The Origins of Potash
Potassium is one of the most
abundant elements occurring in the earth's crust, ranked seventh among the
naturally occurring elements. Potassium naturally forms salt compounds, which
usually consist of either potassium chloride or potassium carbonate that are
known as potash.
The term "potash” originated
from the old method of separating potassium salts from trees by burning and
other leaching methods. The white ash that remained was called pot-ash. Over
time potash became the term used to describe all types of potassium salts,
obtained by leaching methods and by potash mining. Potash is obtained almost
exclusively through potash mining these days due to the large deposits that
have been discovered in the earth's crust.
Canada is currently the largest producer of potash in the
world. As a result there are numerous potash exploration and potash mining
companies originating in Canada. Some of these larger potash companies are also
developing potash projects in other countries such as Africa due to the large
deposits found there.
Uses of Potash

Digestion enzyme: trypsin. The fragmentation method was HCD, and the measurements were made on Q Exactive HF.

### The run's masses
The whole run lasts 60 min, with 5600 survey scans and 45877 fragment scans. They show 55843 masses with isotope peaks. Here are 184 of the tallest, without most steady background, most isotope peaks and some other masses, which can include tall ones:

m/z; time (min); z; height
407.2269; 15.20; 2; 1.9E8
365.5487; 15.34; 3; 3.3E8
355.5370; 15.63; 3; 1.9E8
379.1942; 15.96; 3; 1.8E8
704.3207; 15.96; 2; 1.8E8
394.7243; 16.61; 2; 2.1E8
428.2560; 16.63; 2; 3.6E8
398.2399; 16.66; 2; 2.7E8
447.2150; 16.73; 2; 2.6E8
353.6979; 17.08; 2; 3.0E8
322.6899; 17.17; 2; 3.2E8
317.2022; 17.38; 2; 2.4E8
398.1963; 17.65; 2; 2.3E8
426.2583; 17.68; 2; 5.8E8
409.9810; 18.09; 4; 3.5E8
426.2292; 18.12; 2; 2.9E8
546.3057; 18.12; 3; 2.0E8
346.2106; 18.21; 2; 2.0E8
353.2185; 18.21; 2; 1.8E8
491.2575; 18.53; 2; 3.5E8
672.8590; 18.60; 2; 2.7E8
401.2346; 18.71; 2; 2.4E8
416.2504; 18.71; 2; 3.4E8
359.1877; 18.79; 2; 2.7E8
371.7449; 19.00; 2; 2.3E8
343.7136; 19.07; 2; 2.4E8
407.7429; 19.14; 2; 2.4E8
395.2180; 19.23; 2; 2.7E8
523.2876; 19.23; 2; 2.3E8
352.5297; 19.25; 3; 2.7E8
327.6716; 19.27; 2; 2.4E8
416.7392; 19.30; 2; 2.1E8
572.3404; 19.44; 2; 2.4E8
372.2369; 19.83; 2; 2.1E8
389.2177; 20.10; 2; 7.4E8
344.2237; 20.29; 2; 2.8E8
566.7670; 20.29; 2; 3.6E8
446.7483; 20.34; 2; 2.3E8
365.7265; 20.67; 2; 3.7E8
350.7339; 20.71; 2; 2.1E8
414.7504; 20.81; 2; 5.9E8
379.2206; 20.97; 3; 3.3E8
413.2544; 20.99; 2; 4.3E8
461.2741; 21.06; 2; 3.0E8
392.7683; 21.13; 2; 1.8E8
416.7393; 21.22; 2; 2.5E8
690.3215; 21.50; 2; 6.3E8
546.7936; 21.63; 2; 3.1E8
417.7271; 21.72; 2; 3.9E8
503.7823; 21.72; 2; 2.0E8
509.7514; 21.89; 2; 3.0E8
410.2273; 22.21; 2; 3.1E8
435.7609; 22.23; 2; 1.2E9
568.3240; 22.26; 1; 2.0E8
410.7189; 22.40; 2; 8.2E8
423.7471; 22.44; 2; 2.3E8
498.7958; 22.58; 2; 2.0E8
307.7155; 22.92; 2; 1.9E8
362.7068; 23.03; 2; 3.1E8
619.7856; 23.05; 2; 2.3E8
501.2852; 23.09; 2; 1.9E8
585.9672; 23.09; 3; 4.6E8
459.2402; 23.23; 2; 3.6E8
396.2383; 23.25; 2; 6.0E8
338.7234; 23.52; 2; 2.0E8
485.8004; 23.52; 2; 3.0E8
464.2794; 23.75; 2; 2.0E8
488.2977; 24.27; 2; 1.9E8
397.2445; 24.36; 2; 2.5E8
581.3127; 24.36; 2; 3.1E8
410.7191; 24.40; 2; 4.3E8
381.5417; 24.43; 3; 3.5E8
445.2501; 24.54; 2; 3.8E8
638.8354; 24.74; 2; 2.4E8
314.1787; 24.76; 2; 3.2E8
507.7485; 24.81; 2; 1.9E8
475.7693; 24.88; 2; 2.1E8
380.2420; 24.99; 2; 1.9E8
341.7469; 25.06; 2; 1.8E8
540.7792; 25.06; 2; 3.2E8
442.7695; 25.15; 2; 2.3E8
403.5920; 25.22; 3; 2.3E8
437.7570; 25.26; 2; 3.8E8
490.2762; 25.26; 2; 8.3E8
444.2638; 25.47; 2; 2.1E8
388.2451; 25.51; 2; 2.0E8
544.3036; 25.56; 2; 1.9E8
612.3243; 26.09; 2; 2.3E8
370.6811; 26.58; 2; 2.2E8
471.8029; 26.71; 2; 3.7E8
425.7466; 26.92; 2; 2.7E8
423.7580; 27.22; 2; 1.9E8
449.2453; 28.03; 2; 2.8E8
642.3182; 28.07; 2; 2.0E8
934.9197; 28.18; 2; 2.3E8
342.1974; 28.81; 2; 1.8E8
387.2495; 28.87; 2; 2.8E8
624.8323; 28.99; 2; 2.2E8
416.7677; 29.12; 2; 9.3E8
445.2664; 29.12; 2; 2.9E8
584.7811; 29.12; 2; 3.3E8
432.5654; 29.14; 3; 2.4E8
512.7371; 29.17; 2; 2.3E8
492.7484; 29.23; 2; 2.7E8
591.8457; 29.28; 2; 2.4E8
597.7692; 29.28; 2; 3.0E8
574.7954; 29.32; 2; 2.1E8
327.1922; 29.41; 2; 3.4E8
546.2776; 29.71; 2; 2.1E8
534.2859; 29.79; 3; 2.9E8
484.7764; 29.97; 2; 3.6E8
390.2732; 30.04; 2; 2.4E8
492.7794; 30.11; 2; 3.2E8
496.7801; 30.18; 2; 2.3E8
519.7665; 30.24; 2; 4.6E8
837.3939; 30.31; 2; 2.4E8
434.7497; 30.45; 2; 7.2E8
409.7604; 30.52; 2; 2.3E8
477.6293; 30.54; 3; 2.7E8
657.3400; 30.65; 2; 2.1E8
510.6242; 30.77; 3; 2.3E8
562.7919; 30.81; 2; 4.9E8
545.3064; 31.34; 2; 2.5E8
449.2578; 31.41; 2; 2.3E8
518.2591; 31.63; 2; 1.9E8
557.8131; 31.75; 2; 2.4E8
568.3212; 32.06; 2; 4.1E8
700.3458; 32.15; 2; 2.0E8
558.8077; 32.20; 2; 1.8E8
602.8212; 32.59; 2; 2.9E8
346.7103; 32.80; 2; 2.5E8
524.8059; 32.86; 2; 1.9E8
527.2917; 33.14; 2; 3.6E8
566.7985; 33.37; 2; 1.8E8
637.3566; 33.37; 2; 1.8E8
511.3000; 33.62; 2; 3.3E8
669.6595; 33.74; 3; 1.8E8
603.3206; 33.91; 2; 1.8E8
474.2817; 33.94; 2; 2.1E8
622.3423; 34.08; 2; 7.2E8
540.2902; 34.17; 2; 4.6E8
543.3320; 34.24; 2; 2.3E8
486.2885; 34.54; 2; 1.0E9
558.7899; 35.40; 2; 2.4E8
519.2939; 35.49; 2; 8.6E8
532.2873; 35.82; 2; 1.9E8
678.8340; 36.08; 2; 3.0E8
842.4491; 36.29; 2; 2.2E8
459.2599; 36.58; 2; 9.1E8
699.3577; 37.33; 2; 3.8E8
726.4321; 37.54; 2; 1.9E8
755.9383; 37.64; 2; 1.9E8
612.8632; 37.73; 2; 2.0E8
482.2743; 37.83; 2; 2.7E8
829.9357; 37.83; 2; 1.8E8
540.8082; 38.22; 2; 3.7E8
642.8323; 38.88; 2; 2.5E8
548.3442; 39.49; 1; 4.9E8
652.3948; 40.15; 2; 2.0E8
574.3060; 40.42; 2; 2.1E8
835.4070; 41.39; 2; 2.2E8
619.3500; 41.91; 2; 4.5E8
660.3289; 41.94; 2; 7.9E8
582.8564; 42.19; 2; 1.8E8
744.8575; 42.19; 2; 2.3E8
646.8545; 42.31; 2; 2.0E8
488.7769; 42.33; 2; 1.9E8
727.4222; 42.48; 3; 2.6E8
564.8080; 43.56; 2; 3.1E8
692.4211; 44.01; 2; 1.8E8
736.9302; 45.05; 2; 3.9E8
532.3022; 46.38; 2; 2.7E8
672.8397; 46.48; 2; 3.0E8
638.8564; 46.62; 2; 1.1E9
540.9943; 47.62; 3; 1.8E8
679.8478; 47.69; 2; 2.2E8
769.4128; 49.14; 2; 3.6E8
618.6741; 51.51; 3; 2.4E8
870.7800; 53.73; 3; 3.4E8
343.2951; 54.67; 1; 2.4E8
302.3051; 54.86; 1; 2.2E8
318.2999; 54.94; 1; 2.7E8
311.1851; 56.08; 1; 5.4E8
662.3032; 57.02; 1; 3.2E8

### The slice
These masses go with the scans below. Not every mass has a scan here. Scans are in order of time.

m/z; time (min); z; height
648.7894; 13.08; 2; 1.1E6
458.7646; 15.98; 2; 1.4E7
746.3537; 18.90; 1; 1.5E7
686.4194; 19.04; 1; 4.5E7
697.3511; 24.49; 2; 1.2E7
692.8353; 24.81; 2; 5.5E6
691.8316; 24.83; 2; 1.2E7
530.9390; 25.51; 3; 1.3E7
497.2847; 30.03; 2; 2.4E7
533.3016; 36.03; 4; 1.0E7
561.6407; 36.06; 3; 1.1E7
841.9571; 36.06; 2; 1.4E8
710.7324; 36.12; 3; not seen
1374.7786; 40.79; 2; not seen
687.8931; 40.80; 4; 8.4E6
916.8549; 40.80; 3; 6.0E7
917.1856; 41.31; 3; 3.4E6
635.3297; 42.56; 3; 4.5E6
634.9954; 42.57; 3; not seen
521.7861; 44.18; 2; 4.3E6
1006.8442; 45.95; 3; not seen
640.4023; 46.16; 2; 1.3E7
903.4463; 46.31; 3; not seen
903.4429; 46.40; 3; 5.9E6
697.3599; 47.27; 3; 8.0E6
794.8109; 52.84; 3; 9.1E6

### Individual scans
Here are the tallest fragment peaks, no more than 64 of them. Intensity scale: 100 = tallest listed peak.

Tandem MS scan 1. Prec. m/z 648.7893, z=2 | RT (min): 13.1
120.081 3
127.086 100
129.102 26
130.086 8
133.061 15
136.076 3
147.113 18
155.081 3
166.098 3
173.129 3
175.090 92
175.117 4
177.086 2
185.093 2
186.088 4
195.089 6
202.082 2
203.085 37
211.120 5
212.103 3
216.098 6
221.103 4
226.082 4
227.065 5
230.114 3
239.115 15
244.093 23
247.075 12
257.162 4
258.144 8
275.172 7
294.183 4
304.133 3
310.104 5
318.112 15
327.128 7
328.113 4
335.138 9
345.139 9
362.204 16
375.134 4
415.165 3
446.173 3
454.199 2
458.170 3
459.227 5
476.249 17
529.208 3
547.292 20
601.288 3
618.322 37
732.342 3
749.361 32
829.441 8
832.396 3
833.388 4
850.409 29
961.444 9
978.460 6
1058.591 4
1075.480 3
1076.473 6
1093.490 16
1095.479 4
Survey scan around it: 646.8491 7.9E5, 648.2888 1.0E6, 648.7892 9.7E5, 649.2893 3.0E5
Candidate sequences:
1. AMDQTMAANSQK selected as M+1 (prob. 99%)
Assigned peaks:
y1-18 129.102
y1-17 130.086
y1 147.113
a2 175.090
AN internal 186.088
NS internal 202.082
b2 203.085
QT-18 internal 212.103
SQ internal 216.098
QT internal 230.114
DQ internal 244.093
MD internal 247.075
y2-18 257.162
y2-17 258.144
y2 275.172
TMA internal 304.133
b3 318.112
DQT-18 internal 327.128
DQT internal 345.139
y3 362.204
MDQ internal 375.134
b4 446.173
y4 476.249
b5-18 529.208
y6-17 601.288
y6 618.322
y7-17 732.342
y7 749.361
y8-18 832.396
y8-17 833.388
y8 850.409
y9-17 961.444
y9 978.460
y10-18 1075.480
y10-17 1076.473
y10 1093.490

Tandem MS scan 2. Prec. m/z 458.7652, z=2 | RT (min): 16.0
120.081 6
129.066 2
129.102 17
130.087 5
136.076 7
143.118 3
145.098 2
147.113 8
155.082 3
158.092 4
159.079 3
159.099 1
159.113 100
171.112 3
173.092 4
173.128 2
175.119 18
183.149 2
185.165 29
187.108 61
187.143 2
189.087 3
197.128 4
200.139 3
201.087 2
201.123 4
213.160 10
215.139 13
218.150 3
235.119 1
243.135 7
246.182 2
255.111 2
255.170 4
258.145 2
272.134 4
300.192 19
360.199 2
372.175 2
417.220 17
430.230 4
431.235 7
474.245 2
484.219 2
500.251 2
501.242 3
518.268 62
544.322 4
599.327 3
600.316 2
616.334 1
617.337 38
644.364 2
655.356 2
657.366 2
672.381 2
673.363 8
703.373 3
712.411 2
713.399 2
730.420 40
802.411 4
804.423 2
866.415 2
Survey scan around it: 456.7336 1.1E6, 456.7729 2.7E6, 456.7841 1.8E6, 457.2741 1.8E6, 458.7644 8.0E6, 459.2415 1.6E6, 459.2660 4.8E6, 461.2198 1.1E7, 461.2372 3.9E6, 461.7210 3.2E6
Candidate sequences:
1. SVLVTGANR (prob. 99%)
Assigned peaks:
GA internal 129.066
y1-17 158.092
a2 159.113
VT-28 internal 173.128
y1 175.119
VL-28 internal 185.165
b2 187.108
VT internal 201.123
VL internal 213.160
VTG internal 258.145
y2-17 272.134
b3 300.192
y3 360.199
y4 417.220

Early uses of potash included
such things as bleaching textiles, making glass and making different forms of
Potash is now most commonly used
along with phosphate and nitrogen for fertilizer. With the recent agricultural
push worldwide, fertilizer is becoming more important than ever and demand is
soaring. Up to 95% of the potash produced in the world is for fertilizer use.
Global demand for food and animal feed is growing rapidly as the population
expands and global crops need to be increased to meet the needs. Potash based
fertilizers have been shown to have the following positive influences on crops:
Improved water transport and
Improved taste in fruits and
Improved protection from
extreme temperatures and drought
Strengthened roots and stems
Improved resistance to disease,
weeds and insects
With all of the positives these
fertilizers bring to crops and the only negative being the increased cost of
potash, it is easy to see why the demand for potash is currently high and is
expected to grow in the future.
The crops that use the most
fertilizer in the world are:
Fruits and Vegetables
Potash is still used in the production of ceramics, glass, pottery
and soaps. The mineral properties of potash also make a very good water
softener. The health concerns over sodium intake have also led to potash
becoming an alternative to table salt.
A Bright Future
The growing population
throughout the world will continue to be the driving force behind the potash
industry with increased reliance on stronger crops that use less agricultural
The move to use less crude oil
fuels is also expected to elevate the need for corn based crops. Corn is the
basis of ethanol, an increasingly viable option to petroleum based fuels.
Canada is poised to continue to be the biggest global
producer of potash due to large deposits and reliable infrastructure solidly in
place. Ethiopia is positioned to become a large producer with its strong
economic growth and Canadian potash company interest.